The RNA extraction quality and concentration of all samples was satisfactory (A260/280 = 2.0–2.2; A260/230 = 1.8–2.2; 28S/18S = 1.4–2.7; Rin ≥ 8.0). The mixed samples of the P. pygmaea were sequenced using the PacBio SMRT platform. For PacBio SMRT-seq, a total of 33,095,230 subreads (75.1 Gb of bam file) with 1200.8 mean read length were obtained, 360,635 circular consensus (CCS) reads, 274,760 full-length Non-concatemer (FLNC), and 139,075 consensus reads were acquired. A total of 50,979 transcripts encoded by 42,919 genes were obtained after removing redundancy and clustering by CD-HIT. The mean length of the transcripts was 1,468.5 bp. 6,521 SSR candidates and 5,561 long non-coding RNA (LncRNA) candidates were identified. The Benchmarking Universal Single-Copy Orthologs (BUSCO) completeness score for nonredundant transcripts showed the final transcriptome was 59.3% (951) complete and 2.6% (41) fragmented. A total of 41,198 (80.81%) transcripts were annotated using the NR database and exhibited homology with known proteins of various species, including Picea sitchensis (36.09%), Asparagus officinalis (8.69%), Amborella trichopoda (5.05%). Using Uniprot, 41,295 (81%) transcripts were annotated. Identification of transcription factors found that the number of bHLH family was the most (2650), followed by NAC (1832) (Table S2). Furthermore, 16,574 transcripts were identified in the Kyoto encyclopedia of genes and genomes (KEGG) database and grouped into 265 KEGG pathways, which were divided into five broad categories: genetic information processing (12,081), signal transduction (4601), and metabolism (4420) (Fig. 2).

Fig. 2
figure 2

KEGG functional classifications of high-quality transcripts

Screening and functional annotation of differentially expressed genes (DEGs)

For Illumina RNA-seq, a total of 45 Gb raw reads were obtained, the Q20 and Q30 scores for all samples of clean data aboved 99%, and the average content of GC was 44.54%, indicating good sequencing quality. Then, the clean reads were successfully mapped back to the full-length transcripts of PacBio SMRT. PCA analysis showed that samples within the same group were close to each other, indicating good repeatability (Fig. 3A). Based on the DEGs screening criteria, DEGs among all pairwise combinations were identified (Fig. 3B). Among them, compared with the PpCK (Pp0D), the numbers of DEGs between Pp14D and Pp35D were 1,849 (1082 (58.52%) up-regulated and 767 (41.48%) down-regulated) and 7,710 (3,486 (45.21%) up-regulated genes and 4,224 (54.79%)). There were 541 DEGs commonly shared between all groups compared with the PpCK (Fig. 3C), and 499 DEGs commonly shared between all groups compared with the Pp35D (Fig. 3D). Cluster analysis of the DEGs shared by PpCK revealed that genes within C1 (2,708 gene) and C2 (1,564 gene) were highly expressed in PpCK, but lowly expressed in all other samples which were related to drought stress. Genes within C6 (1,960 gene) and C7 (1,218 gene) were highly expressed in PpRe7D and maybe related to rehydration (Fig. 3E).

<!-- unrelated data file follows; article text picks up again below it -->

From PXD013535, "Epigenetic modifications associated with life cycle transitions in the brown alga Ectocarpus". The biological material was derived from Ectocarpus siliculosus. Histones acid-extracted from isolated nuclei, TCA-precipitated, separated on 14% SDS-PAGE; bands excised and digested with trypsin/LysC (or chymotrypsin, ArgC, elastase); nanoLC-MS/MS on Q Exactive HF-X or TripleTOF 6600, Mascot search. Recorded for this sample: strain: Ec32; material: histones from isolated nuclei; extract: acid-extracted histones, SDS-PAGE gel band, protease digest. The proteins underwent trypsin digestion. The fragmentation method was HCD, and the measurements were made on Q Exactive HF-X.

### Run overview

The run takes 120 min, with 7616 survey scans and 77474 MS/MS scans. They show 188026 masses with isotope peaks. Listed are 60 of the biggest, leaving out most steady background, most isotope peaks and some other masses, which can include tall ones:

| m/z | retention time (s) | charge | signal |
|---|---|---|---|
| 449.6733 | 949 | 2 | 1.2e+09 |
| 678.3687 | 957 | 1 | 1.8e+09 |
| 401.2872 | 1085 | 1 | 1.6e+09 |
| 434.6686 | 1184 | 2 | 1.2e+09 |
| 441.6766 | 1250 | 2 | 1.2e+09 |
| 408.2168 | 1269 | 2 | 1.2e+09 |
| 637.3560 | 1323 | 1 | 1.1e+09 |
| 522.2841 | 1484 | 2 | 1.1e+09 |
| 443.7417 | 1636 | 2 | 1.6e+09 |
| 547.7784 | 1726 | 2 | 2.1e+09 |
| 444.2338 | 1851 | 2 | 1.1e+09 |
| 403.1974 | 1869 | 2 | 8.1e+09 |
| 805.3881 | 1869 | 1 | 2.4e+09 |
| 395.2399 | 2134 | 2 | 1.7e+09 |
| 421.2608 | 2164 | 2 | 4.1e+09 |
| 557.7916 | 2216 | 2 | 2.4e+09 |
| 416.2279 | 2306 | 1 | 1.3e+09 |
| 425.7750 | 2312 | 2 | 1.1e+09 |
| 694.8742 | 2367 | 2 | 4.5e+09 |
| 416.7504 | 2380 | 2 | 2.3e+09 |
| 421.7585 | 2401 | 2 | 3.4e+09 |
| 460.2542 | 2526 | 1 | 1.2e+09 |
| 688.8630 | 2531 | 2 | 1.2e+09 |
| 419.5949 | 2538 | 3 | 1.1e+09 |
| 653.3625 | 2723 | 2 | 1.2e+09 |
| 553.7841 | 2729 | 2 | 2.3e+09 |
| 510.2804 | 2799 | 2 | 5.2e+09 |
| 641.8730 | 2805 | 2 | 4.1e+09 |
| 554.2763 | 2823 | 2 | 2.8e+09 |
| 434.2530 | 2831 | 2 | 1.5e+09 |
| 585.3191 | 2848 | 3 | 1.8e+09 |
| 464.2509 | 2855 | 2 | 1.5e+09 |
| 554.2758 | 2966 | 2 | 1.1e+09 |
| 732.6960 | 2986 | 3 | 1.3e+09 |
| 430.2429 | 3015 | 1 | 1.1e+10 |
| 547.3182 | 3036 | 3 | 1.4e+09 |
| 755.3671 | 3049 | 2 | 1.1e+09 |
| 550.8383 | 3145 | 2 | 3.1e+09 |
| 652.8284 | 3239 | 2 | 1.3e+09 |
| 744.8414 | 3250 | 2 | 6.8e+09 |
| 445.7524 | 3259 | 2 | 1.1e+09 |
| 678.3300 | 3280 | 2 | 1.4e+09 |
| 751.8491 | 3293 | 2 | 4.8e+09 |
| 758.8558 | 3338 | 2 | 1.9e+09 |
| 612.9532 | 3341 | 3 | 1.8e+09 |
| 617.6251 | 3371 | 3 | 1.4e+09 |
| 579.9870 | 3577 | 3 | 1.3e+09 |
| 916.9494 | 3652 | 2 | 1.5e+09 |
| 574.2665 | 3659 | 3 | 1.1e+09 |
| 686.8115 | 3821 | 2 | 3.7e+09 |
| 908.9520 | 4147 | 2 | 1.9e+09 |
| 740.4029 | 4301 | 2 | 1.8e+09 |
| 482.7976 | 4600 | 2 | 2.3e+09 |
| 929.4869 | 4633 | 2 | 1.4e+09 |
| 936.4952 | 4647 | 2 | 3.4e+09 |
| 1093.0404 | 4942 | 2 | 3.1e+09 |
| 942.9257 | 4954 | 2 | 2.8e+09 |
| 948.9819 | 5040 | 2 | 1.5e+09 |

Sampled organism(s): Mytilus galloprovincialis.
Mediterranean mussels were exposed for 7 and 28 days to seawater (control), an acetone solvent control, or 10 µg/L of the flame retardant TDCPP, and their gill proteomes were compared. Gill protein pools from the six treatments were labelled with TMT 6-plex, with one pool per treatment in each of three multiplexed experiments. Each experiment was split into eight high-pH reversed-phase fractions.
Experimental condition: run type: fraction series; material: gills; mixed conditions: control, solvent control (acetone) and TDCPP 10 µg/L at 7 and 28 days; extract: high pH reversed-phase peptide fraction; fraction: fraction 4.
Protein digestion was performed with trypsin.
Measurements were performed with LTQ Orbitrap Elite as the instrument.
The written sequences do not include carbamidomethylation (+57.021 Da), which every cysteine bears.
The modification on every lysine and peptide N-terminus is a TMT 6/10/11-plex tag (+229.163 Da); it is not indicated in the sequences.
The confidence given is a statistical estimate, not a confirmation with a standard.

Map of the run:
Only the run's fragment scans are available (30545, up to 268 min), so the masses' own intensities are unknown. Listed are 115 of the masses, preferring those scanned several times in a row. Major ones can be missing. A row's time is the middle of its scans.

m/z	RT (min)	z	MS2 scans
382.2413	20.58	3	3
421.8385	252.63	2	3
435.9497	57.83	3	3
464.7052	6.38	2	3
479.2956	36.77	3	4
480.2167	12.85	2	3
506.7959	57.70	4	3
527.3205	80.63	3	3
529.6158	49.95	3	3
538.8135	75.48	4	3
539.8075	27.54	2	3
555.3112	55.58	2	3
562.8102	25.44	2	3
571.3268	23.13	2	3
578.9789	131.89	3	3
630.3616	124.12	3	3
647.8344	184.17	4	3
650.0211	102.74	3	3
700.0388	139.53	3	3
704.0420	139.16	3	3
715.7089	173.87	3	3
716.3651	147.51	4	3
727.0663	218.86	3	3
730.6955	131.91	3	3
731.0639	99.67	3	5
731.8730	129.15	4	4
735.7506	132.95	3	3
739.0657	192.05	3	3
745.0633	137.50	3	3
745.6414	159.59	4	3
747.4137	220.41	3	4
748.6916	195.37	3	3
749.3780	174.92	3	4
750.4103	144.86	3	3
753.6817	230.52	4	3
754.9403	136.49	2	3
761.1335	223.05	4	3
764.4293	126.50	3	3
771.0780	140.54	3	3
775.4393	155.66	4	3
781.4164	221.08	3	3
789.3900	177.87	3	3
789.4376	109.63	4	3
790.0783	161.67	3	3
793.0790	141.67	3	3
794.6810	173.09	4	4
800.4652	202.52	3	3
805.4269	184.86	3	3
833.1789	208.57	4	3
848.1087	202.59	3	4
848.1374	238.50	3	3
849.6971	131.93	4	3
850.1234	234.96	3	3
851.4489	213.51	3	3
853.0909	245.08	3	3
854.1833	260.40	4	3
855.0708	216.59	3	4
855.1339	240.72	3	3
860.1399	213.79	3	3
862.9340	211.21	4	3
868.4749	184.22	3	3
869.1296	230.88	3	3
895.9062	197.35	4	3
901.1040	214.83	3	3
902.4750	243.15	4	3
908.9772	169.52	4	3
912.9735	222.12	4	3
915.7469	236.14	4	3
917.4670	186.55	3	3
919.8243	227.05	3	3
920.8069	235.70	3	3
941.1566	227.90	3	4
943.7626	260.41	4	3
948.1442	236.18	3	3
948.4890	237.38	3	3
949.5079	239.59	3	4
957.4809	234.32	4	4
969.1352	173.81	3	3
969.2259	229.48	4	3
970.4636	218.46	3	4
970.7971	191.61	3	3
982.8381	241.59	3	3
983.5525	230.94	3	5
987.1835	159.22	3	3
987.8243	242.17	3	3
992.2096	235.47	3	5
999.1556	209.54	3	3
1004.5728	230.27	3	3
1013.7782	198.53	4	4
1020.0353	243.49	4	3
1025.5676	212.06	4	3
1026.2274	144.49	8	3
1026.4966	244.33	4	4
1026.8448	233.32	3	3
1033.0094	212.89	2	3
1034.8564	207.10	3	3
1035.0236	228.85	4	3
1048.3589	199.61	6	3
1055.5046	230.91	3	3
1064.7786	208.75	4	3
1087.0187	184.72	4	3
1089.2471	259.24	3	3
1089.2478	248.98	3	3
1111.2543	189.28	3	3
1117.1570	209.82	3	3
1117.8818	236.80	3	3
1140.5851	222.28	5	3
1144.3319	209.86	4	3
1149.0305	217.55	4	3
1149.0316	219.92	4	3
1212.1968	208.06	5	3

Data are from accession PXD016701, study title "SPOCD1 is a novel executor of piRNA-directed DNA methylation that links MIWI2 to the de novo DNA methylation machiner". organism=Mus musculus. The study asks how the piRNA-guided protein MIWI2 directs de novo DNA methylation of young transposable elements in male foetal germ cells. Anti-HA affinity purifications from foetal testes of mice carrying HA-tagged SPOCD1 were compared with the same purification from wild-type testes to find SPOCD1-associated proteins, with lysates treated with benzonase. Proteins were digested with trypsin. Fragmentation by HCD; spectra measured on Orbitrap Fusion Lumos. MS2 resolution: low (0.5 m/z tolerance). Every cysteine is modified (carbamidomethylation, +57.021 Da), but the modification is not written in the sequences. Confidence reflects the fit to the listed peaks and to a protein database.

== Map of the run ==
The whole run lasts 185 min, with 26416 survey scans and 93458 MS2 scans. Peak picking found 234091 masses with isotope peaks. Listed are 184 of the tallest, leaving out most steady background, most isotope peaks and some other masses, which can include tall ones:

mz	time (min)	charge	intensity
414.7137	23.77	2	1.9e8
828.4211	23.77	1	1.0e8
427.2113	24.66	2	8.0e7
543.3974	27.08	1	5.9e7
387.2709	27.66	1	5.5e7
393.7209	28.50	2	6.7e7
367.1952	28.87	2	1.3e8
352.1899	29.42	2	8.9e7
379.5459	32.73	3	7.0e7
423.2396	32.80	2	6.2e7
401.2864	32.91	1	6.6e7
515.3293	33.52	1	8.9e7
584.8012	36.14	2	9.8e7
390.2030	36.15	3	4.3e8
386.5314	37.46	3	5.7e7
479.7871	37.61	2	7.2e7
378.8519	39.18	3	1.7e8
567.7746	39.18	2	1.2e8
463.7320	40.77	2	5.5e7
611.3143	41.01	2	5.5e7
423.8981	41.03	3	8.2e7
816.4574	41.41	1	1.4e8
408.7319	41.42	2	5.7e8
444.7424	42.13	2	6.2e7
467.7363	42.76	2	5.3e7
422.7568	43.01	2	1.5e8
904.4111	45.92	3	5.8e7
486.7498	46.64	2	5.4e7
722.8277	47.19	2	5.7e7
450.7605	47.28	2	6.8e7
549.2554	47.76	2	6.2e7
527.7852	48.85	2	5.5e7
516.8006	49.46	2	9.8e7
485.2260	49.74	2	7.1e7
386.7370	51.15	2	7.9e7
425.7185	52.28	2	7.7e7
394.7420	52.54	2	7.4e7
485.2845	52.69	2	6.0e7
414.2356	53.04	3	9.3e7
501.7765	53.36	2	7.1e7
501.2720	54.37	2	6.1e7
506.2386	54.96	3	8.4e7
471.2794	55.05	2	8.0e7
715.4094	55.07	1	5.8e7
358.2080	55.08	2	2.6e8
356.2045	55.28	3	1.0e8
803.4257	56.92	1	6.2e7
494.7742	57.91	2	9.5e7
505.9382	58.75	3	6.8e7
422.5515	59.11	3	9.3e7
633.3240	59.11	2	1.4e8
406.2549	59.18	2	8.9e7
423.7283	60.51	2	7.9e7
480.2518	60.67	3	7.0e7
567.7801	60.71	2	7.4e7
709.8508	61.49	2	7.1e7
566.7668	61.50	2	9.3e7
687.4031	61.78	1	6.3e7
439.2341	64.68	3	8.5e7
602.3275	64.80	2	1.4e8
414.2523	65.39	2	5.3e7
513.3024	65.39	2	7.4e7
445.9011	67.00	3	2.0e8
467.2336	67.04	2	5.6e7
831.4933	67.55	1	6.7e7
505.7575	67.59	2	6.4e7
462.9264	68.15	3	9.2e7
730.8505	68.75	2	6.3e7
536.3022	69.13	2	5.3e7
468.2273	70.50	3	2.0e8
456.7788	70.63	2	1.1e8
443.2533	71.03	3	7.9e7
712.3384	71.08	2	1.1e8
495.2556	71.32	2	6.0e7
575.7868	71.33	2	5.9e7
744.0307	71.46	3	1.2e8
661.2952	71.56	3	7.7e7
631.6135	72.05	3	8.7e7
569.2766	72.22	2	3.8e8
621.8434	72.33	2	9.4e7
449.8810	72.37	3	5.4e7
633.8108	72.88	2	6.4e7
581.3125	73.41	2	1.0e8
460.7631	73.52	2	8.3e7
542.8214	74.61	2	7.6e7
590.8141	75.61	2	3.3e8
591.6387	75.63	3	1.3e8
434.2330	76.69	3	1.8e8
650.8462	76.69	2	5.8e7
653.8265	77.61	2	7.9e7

Fig. 3
figure 3

Transcriptome data analysis and differential expression gene quantity analysis. A PCA; B Summary of the identified DEGs; C Venn diagram of DEGs between PpCK and other groups; D Venn diagram of DEGs between Pp35D and other groups; E The clustered and heatmap analysis of DEGs

Short time-series expression miner analysis (STEM) and gene set enrichment analysis (GSEA)

STEM analysis identified 8 significant profiles. The Profile 18 (0, -1, 1, 1, 2, 2, 0) showed a high expression level in the later stages of drought (Fig. 4A). The Profile 48 (0, 2, 2, 2, 2, 3, 1) showed a highest expression level at Pp35D (Fig. 4B). The Profile 49 showed a lowest expression level at Pp14D and Pp35D (Fig. 4C). The Profile 39 (0, 1, 2, 3, 4, 5, 6) showed a up-regulated trend (Fig. 4D), the KEGG enrichment showed that “Glycolysis / Gluconeogenesis” (ko00010), “Galactose metabolism” (ko00052), “Alpha-Linolenic acid metabolism” (ko00592), “Pyruvate metabolism” (ko00620), Metabolism of xenobiotics by cytochrome P450 (ko00980), “Flavonoid biosynthesis” (ko00941), and others pathways were enriched. The GO enrichment showed “fatty acid catabolic process” (GO:0006633), “fatty acid beta-oxidation” (GO:0006635), “positive regulation of hormone metabolic process” (GO:0032352), “hormone metabolic process” (GO:0042445), and “response to oxygen radical” (GO:0000305) were enriched.